INDIANAPOLIS — Indianapolis Colts defensive coordinator Matt Eberflus on Friday spoke to local reporters via video conference. What's the latest on defensive tackle/end Tyquan Lewis' strong start to training camp, defensive tackle Grover Stewart's big role up front, cornerback Rock Ya-Sin in Year 2 and much more?
You can catch that entire session above, but here are some main takeaways:
» Eberflus is noticing an upward trend for Tyquan Lewis as he begins Year 3: Lewis was one of the Colts' four second-round picks in 2018, the same year they also selected linebacker Darius Leonard, tackle Braden Smith and defensive end Kemoko Turay in Round 2. The Ohio State product has battled through injuries his first two years — he missed the first half of his rookie year with a foot injury, and then it was an ankle last year — and has 18 total tackles (four for a loss) with two sacks, nine quarterback hits and one pass defensed in 17 career games played to this point.
But through the team's first week or so of training camp practices, perhaps no defender has been able to be as consistently strong on a daily basis as Lewis, who has mostly been getting his reps from the three-tech spot — most notably helping fill in for starter DeForest Buckner, who has sat out the last two days with a hand injury.
It's early, of course, and lots can happen before the start of the season, but Eberflus is certainly seeing the makings of a third-year jump for Lewis so far.
"Yeah, we're pleasantly pleased with Tyquan," Eberflus said. "He's doing really well in terms of his effort and his technique and his fundamentals. We've always talked about this … that the third year for a defensive lineman is sometimes that sweet spot. Some guys do it faster, but usually that's about when they start to really figure out who they are."
So far, so good for Lewis.
» Grover Stewart has been able to turn effort into production: Back in 2017, Stewart was a fourth-round pick in general manager Chris Ballard's first draft with the team. At the time, Stewart was a bit of a developmental project, as he was coming from NCAA Division II Albany State and, while he was quick off the snap as a run-stuffing nose tackle, he needed to continue to work on his all-around game up front.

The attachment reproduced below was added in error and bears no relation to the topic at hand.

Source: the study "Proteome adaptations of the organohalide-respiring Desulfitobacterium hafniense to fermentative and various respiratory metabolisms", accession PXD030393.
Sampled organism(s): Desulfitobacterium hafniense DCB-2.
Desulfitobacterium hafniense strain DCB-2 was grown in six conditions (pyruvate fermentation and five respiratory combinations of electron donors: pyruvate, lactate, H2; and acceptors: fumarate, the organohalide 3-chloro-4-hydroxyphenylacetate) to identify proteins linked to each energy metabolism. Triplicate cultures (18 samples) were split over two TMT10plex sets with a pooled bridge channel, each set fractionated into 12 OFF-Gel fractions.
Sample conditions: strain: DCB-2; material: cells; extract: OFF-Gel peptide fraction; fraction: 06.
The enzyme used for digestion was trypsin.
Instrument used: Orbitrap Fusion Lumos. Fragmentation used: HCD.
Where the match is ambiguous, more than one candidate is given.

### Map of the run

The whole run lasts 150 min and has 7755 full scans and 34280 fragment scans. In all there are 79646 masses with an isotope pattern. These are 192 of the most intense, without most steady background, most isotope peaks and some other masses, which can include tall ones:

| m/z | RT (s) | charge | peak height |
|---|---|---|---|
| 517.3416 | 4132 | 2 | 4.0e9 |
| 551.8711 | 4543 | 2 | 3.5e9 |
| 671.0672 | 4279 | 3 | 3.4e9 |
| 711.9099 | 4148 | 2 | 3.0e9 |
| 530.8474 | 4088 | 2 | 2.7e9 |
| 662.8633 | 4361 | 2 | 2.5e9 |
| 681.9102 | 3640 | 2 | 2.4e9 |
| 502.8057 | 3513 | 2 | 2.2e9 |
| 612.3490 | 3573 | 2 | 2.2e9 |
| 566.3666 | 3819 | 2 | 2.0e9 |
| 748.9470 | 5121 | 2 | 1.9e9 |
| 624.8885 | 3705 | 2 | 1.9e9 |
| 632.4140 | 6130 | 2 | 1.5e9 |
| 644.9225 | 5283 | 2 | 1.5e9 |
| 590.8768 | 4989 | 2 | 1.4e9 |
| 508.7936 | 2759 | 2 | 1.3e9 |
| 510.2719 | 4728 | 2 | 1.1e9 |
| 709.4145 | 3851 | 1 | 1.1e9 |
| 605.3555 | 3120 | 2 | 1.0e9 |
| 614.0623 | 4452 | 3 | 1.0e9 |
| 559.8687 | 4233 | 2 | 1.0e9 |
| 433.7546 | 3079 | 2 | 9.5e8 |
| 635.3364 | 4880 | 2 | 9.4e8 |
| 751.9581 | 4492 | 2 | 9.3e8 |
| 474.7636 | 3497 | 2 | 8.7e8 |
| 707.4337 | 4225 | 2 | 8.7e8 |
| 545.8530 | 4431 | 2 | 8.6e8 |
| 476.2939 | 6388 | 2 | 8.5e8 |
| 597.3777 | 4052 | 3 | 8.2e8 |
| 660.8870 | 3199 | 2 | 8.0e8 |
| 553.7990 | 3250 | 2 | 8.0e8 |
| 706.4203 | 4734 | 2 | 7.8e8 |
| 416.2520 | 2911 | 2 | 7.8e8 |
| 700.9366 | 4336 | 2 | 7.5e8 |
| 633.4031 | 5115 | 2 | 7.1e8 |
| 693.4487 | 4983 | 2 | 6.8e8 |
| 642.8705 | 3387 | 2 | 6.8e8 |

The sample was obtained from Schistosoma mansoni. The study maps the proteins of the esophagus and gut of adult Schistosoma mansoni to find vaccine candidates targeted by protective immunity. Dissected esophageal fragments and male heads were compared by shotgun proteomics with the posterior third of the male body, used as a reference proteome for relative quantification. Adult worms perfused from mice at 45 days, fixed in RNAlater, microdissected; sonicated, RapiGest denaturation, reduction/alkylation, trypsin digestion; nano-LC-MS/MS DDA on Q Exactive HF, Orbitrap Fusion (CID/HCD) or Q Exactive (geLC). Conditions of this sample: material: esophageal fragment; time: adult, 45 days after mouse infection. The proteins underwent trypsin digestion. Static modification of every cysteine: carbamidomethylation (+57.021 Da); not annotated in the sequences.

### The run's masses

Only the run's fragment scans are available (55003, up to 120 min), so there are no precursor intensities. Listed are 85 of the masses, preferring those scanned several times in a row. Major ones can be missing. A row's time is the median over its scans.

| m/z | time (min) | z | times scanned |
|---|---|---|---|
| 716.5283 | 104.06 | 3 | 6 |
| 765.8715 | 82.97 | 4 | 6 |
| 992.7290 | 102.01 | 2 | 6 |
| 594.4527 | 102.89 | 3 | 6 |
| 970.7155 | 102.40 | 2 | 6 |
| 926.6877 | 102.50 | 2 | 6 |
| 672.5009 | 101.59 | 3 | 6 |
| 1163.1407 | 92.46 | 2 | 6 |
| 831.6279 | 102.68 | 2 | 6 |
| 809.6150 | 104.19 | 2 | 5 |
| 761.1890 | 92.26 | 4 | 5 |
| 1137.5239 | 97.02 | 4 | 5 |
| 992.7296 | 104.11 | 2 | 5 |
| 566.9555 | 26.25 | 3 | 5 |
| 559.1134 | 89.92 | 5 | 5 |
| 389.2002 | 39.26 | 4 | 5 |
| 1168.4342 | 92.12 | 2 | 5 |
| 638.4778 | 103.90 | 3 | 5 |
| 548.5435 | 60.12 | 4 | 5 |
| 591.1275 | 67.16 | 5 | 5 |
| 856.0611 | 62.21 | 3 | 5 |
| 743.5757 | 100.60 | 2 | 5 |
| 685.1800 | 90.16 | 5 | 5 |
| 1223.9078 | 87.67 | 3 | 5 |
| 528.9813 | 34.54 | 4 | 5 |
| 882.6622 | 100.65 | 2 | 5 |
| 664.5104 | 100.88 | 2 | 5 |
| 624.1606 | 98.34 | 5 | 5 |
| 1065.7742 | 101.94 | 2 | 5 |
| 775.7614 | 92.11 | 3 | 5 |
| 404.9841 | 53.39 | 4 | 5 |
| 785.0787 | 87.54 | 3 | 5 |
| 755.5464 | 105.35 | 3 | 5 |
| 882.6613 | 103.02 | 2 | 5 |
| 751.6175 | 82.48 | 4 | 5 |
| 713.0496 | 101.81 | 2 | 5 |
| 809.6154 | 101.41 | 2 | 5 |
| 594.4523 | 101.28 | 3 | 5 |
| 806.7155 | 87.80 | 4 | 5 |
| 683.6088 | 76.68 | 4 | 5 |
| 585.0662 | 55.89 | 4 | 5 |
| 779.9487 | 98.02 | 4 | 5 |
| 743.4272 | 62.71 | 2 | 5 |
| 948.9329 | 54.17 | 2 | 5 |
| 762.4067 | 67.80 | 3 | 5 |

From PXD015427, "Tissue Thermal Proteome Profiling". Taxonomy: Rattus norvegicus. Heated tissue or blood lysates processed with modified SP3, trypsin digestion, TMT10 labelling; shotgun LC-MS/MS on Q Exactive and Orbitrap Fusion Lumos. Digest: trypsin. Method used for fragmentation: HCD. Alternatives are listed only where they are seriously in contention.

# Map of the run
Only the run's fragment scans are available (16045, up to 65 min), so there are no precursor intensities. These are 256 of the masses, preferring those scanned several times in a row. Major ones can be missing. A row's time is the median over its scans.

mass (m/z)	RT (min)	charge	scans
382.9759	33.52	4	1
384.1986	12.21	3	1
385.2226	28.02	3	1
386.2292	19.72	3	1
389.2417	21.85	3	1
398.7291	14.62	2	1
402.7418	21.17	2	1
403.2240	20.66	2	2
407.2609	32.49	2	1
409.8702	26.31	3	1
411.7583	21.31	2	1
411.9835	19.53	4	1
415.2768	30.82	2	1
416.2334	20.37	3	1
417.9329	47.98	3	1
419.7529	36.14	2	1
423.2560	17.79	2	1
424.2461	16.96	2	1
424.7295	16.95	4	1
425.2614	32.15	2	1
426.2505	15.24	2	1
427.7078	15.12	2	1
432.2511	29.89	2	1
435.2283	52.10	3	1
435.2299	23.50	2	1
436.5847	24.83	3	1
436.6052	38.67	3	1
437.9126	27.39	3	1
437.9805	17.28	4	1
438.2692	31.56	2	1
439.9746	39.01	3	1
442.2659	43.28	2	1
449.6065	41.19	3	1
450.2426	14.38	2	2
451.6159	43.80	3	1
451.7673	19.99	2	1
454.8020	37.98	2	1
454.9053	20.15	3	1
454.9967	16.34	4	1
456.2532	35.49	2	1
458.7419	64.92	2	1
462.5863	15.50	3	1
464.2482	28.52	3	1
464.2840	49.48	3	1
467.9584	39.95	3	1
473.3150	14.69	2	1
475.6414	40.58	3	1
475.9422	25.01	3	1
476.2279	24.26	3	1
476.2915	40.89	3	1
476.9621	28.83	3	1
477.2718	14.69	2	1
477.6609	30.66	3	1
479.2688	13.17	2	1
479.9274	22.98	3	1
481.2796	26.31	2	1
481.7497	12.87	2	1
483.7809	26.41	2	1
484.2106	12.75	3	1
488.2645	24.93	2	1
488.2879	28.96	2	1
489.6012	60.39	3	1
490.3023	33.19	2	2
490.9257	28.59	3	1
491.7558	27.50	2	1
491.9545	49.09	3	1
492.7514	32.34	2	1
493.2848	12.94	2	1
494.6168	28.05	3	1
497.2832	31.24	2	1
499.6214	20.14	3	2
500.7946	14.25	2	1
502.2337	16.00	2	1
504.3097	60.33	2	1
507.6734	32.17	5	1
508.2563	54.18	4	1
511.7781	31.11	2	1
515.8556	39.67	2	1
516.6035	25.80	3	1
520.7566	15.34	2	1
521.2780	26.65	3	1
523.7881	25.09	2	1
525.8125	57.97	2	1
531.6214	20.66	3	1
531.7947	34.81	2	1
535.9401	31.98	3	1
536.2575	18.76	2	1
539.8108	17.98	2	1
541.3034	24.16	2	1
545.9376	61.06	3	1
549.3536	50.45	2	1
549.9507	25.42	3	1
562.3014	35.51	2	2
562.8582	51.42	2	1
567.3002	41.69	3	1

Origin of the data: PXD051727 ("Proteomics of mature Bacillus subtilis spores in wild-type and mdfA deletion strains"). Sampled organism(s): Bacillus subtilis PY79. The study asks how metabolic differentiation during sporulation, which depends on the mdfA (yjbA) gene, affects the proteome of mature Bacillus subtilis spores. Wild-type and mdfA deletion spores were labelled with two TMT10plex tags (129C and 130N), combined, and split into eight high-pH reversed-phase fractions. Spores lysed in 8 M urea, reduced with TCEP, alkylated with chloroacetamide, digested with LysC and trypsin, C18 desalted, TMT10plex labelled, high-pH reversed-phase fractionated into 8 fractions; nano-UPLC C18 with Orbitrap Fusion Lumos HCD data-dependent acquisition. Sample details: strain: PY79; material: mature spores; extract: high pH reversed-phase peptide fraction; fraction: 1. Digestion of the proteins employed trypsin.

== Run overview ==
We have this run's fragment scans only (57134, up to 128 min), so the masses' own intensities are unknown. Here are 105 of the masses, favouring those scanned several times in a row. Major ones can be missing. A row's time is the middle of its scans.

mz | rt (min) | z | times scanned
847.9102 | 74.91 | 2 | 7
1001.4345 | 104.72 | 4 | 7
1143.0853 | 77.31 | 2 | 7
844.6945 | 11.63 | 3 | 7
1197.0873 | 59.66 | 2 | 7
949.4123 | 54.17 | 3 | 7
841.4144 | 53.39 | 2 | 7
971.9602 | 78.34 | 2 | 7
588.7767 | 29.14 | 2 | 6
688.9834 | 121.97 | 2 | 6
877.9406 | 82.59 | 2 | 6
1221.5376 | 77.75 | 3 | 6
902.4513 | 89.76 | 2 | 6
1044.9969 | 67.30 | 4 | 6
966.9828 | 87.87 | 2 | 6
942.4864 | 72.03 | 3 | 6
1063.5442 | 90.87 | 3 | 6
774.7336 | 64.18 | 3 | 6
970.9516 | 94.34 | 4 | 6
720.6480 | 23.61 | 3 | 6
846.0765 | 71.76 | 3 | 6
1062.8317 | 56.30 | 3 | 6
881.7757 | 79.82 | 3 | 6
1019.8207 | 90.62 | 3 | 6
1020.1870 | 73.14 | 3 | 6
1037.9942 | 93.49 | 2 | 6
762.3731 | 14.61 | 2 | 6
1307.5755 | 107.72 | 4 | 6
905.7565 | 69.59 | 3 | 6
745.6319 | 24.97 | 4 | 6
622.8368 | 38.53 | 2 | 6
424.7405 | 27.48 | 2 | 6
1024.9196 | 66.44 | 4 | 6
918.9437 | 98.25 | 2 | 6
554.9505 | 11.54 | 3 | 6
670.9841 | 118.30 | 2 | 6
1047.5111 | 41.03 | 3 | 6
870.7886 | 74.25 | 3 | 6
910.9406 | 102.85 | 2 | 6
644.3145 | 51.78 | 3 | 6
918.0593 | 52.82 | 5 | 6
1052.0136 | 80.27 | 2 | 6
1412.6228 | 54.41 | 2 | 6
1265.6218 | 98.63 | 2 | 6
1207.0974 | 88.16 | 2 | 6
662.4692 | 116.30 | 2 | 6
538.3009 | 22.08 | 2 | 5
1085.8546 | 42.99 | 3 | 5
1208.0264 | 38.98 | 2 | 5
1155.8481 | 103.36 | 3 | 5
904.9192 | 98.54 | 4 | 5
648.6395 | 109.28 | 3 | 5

Stewart has seemingly gotten better and better with every passing year since. He had 40 combined tackles (three for a loss) with five quarterback hits in 30 games played as a rotational player his first two seasons before earning a starting role last year, logging 30 tackles (five for a loss) with three sacks and five more QB hits, as well as a pass defensed.
Stewart seems locked in to the one-tech spot next to Buckner up front for Eberflus' defense, and the third-year coordinator is excited to see what he can do with potentially an even bigger role in Year 4.
"Grover has always had the work ethic. He's always had the desire and he's always had a lot in his body," Eberflus said. "Grover has a lot in his body for a big man, and that's just what he's been giving, and he's worked harder to change his body in terms of his body makeup, his lean mass and to be more explosive. And he's had a few years under his belt and he's starting to take off as a guy that's a force inside and a guy that could help us on all three downs. So we're excited about Grover Stewart."
» Rock Ya-Sin is "taking his technique and fundamentals to a new level:" Ya-Sin was thrown right into the fire at cornerback after being taken 34th-overall in last year's NFL Draft, starting 13 of 15 games and logging the most defensive snaps, 851, of any Colts player in 2019.
Playing the cornerback position, perhaps more than any other, puts a guy's positive and negative moments out there for everybody to see, and Ya-Sin had his share of both as a rookie last year. And while he had perhaps more of an up-and-down first half, Ya-Sin really started to put it together over the second half of the season, and was ultimately named to Pro Football Focus' All-Rookie Team.
Ya-Sin produced 61 tackles (two for loss), one fumble recovered, one interception and five pass breakups. PFF charted him as allowing 36-of-56 pass targets (64.3 percent) for 555 yards (15.4 avg.) and just 3.7 yards after catch per reception. Among all full-time NFL cornerbacks, he was tied for the eighth-most penalties (nine), but also was tied for the seventh-most "stops," which PFF considers to be failed plays by the offense. Ya-Sin also had the seventh-best tackling grade among cornerbacks (82.2).
PFF's No. 46-ranked rookie played the third-most snaps in the NFL among rookie cornerbacks, earning the sixth-best grade, and totaling the most stops, second-most tackles, ninth-best catch rate and opponent passer rating (101.4).
Heading into Year 2, Eberflus senses a much more confident, technically sound player in Ya-Sin.
"Rock's been great," Eberflus said. "We're really excited about Rock. You know, all those snaps last year and he came back in outstanding condition and he's really competing well. I think he's taking his technique and fundamentals to a new level in terms of buying into what works for him."